By John Daino
I enjoyed reading the letter from Tom Magielnicki in the Jan. 8 issue. He had told us about his finds while pulling out copper cents over the past seven years. I have also been searching and saving copper cents.
Here is my theory. I am 48 years old and was born in 1964. Since 1964 was the last year of the circulating 90 percent silver coins, I feel like I missed out. I’ve heard of all the great stories of collectors finding silver coins from circulation in the late 1960s. Unfortunately, I was 3 years old at this time and unable to do so.
I kind of feel that yesterday’s silver is today’s copper. I have collected U.S. coins all of my life and have enjoyed this hobby thoroughly. But, the last year has surprised me with some really neat and rewarding finds along the way.
In the past years I have put away about $700 in copper cents. I usually do this a few times a week, mostly at the end of the day while watching TV or a movie. Sometimes more often, and sometimes less often. I do this only in my spare time. It hasn’t taken over my life.
About 25 to 30 percent of the coins I searched are copper. Here are some of my finds over the past year: $16 in wheat cents 1940-1958, 200 pre-1940 wheat cents including one 1909 and two 1909 VDB, lots of copper Canadian cents, lots of miscellaneous foreign coins, three Indian cents (1904, 1905 and 1906) and two error cents with rim clips. There were also many minor errors, RPMs, filled dies and doubled dies. One rainy day I will go through them.
My best finds to date are two 1995 doubled die cents and a 1945-P error wheat cent that is a flipover double struck in collar. I couldn’t believe my eyes when I realized what I found. It’s a pretty interesting coin. You can see some of the detail from the first strike on both sides, including wheat ears on the obverse.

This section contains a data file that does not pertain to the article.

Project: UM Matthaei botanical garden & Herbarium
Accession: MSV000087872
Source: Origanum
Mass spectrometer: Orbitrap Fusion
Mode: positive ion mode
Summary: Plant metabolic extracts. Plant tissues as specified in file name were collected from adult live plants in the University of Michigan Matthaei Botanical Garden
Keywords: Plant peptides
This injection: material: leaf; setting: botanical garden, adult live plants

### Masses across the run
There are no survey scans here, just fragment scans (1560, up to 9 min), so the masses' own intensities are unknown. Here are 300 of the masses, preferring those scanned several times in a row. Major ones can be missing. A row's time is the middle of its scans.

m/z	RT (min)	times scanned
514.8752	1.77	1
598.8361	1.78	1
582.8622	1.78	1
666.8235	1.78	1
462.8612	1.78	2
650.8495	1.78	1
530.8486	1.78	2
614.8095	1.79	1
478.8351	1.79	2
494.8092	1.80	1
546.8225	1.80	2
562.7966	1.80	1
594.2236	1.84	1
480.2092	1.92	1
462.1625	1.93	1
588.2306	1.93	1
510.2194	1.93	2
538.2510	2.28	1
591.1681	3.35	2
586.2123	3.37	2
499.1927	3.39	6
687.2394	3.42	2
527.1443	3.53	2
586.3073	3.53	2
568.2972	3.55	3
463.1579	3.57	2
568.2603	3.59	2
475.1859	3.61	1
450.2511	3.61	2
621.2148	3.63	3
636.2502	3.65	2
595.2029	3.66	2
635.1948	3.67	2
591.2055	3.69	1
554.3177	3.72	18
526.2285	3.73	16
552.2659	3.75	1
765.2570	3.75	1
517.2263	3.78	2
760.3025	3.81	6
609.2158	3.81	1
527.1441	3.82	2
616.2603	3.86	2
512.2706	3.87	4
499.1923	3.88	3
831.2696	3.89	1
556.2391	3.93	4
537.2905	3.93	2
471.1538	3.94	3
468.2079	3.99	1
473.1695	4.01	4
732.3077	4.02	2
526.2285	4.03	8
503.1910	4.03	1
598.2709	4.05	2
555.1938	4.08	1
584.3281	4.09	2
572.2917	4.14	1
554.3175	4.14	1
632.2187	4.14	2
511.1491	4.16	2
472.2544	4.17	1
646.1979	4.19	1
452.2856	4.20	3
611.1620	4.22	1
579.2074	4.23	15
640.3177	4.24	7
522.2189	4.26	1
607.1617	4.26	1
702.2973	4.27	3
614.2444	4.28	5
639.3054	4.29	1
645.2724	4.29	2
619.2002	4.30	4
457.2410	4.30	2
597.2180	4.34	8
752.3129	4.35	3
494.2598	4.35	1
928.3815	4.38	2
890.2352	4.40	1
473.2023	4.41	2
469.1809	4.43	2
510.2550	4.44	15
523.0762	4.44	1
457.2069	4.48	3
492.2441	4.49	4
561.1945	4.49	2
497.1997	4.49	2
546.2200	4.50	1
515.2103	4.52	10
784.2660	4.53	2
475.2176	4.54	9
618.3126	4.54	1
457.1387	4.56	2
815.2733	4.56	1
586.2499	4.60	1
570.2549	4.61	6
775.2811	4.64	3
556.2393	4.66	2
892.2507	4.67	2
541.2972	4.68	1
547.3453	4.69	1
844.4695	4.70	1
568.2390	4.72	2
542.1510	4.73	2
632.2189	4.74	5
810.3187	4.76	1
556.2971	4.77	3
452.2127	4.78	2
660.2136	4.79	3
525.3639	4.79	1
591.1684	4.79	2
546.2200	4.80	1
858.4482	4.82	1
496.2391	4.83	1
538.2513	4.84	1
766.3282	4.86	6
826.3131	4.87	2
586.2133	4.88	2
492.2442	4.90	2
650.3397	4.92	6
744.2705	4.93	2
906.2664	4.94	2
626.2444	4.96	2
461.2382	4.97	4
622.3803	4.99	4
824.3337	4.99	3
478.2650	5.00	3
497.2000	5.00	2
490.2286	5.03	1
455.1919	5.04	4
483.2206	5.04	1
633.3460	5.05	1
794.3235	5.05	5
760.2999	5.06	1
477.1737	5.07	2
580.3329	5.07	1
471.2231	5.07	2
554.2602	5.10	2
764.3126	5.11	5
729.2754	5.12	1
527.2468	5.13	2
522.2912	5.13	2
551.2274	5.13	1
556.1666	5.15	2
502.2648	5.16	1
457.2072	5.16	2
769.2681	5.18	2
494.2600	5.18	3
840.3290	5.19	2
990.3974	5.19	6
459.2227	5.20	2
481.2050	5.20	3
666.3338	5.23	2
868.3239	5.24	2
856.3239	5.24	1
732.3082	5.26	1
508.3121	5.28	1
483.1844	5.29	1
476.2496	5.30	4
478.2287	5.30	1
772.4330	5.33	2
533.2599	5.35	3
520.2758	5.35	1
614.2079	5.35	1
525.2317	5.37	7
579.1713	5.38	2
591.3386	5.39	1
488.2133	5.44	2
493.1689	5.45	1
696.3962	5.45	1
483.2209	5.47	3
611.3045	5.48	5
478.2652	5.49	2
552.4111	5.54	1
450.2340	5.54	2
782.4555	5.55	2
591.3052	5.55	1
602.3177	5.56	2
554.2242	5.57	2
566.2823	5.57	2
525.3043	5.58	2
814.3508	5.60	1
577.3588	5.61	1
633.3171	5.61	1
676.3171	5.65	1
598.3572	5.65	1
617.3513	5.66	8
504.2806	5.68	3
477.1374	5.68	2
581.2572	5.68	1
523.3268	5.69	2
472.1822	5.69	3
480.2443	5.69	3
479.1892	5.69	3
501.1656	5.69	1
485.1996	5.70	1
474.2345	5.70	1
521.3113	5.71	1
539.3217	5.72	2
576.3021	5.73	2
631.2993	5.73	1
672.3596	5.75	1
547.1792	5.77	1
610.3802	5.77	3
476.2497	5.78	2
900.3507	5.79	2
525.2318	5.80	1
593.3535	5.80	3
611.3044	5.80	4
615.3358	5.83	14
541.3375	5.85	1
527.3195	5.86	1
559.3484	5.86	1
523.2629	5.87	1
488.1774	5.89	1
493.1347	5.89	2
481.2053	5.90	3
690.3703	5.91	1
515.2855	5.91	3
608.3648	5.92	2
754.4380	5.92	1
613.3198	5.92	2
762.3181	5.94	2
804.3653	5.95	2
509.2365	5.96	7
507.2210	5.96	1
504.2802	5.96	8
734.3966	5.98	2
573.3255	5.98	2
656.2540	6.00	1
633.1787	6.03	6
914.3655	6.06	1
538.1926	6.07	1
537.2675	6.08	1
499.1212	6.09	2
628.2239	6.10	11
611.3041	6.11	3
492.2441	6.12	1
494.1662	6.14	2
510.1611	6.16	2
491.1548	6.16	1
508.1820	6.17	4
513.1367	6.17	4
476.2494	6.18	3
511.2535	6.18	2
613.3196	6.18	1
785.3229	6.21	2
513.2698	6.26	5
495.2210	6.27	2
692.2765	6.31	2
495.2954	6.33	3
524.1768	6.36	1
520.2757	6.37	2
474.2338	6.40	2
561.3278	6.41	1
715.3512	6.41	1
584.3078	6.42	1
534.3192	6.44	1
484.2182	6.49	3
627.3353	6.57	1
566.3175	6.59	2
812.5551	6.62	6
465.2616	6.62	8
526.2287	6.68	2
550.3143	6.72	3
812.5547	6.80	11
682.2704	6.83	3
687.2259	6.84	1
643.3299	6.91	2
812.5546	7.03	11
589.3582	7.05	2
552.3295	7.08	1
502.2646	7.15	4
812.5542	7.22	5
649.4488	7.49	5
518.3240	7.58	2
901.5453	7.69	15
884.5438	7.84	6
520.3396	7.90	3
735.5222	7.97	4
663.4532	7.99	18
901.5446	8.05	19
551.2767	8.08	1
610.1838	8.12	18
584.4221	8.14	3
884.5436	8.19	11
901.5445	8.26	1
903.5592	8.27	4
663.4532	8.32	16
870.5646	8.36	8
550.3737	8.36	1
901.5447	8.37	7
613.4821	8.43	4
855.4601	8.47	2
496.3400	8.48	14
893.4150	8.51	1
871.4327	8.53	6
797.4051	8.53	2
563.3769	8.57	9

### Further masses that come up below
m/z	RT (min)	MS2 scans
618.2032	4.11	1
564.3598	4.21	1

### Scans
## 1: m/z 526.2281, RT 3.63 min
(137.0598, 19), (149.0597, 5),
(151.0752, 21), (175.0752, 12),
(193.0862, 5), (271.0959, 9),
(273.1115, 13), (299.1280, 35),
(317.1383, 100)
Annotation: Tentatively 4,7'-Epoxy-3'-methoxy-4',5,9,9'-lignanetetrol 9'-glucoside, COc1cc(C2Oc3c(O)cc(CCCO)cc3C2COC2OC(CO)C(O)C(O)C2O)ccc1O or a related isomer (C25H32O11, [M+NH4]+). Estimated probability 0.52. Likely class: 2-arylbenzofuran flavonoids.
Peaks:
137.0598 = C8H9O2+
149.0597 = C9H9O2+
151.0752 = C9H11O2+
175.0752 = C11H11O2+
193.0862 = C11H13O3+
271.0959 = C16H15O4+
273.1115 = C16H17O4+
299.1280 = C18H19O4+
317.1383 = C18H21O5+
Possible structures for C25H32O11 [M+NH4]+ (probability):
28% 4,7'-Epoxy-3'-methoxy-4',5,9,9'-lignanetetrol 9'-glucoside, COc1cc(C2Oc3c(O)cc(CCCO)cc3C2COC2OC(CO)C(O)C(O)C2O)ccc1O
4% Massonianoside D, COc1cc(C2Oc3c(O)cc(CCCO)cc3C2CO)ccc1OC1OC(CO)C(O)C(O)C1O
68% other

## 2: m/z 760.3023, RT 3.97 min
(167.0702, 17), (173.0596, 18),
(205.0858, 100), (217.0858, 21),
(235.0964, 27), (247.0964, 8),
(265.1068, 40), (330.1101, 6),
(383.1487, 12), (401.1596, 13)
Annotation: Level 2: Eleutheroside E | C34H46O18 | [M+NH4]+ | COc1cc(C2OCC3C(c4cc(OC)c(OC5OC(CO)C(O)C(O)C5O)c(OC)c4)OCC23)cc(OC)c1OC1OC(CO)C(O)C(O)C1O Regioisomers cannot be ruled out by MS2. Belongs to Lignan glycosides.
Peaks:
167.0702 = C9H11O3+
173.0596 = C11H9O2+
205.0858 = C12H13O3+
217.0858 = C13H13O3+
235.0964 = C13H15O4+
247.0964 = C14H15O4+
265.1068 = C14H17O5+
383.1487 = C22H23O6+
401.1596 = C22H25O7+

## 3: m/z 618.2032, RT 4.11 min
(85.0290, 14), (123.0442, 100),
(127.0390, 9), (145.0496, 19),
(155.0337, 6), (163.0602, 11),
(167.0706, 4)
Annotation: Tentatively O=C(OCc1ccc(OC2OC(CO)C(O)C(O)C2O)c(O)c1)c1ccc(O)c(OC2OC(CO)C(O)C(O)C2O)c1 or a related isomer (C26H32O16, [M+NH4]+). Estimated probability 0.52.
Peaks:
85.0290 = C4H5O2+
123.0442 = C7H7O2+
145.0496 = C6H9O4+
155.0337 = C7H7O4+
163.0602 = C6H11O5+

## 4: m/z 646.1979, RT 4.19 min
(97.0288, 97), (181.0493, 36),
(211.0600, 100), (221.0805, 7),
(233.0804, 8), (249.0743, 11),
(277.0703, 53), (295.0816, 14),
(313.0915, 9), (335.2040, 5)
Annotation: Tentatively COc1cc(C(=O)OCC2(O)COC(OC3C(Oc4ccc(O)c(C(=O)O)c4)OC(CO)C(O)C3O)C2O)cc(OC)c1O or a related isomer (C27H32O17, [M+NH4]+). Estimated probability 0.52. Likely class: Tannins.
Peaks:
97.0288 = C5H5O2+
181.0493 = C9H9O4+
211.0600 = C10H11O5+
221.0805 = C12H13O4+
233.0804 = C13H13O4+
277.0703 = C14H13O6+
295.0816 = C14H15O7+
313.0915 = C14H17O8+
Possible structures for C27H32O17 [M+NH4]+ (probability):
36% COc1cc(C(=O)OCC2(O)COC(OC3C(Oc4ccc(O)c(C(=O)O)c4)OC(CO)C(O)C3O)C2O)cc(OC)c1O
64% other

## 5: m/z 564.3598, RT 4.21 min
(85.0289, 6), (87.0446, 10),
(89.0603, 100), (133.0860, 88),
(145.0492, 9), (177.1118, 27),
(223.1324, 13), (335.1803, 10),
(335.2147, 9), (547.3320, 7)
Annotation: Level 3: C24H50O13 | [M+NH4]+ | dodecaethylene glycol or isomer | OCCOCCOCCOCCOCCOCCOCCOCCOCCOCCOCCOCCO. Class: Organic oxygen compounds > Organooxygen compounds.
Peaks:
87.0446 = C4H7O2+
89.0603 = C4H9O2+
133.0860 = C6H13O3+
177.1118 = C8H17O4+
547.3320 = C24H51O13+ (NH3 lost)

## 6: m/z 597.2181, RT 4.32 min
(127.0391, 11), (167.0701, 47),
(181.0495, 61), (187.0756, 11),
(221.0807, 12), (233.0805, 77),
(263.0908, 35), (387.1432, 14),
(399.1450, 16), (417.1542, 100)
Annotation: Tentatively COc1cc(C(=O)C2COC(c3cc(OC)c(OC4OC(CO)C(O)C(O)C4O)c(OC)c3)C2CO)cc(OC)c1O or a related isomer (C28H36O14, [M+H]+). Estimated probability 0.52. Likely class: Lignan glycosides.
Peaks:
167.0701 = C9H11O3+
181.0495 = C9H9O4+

I feel this is a great time to search through cent rolls. I believe due to the economy people are emptying out those piggy banks, coin jars and loose coins that were saved for a rainy day. I believe the rainy day is here. Why else would I find Indian cents in rolls? I currently look for 1983 copper, 1943 copper, 1972 doubled dies and 1922 plain cents. Who knows, maybe I will find a 1955 doubled die or a 1959 wheat cent! Time will tell.
Here is how I do it. I use two different bank accounts. A larger national bank to get most of my cents and another bank that has a machine in each branch to deposit my loose coins at no charge. I only roll the copper cents that I’m saving. This helps out a lot. Whenever I pass a branch of either bank, I stop in and get a box of cents.
While searching for copper cents, I also pull out the 1982 and 1983 cents. I have a small scale and I weigh them. I save the 1982 copper and return the zinc cents. I also weigh the 1983 cents. After reading the article in Numismatic News about someone finding a copper 1983 cent, I now look for them. I want one so bad!
Yes, I missed out on the late 1960s silver search. But now, 45 years later, it’s the copper search. Although my main goal of doing this is to someday have $5,000, $10,000 or maybe $25,000 in copper cents. I would hopefully be able to double, triple or more, my investment from face value. I realize that it is not currently legal to melt copper cents. I believe that we will have the cent for another five years or so before they eliminate it. Then several years later, they will change the law and make it legal to melt the copper cents. Just as they did with silver coins.
My final thoughts. There are a great deal of people saving copper cents. I would like to see more letters to the editor about their finds. Maybe a doubled die/variety expert can guide us in what to look for while pulling out the copper cents. I currently look for the 1995 doubled die and pull out wheats and oddities. I do have books on double dies/varieties. But there are so many of them, I cannot look for all of them. Maybe an expert can let us know the top 10 or 15 cents that are valuable enough to look for without slowing down my progress. Reading more about cent finds helps me feel a bit more normal. My friends and family think I’m crazy. Other roll searchers, please email me at firstname.lastname@example.org.
This “Viewpoint” was written by John Daino of Islip, N.Y. To have your opinion considered for Viewpoint, write to David C. Harper, Editor, Numismatic News, 700 E. State St., Iola, WI 54990. Send email to email@example.com.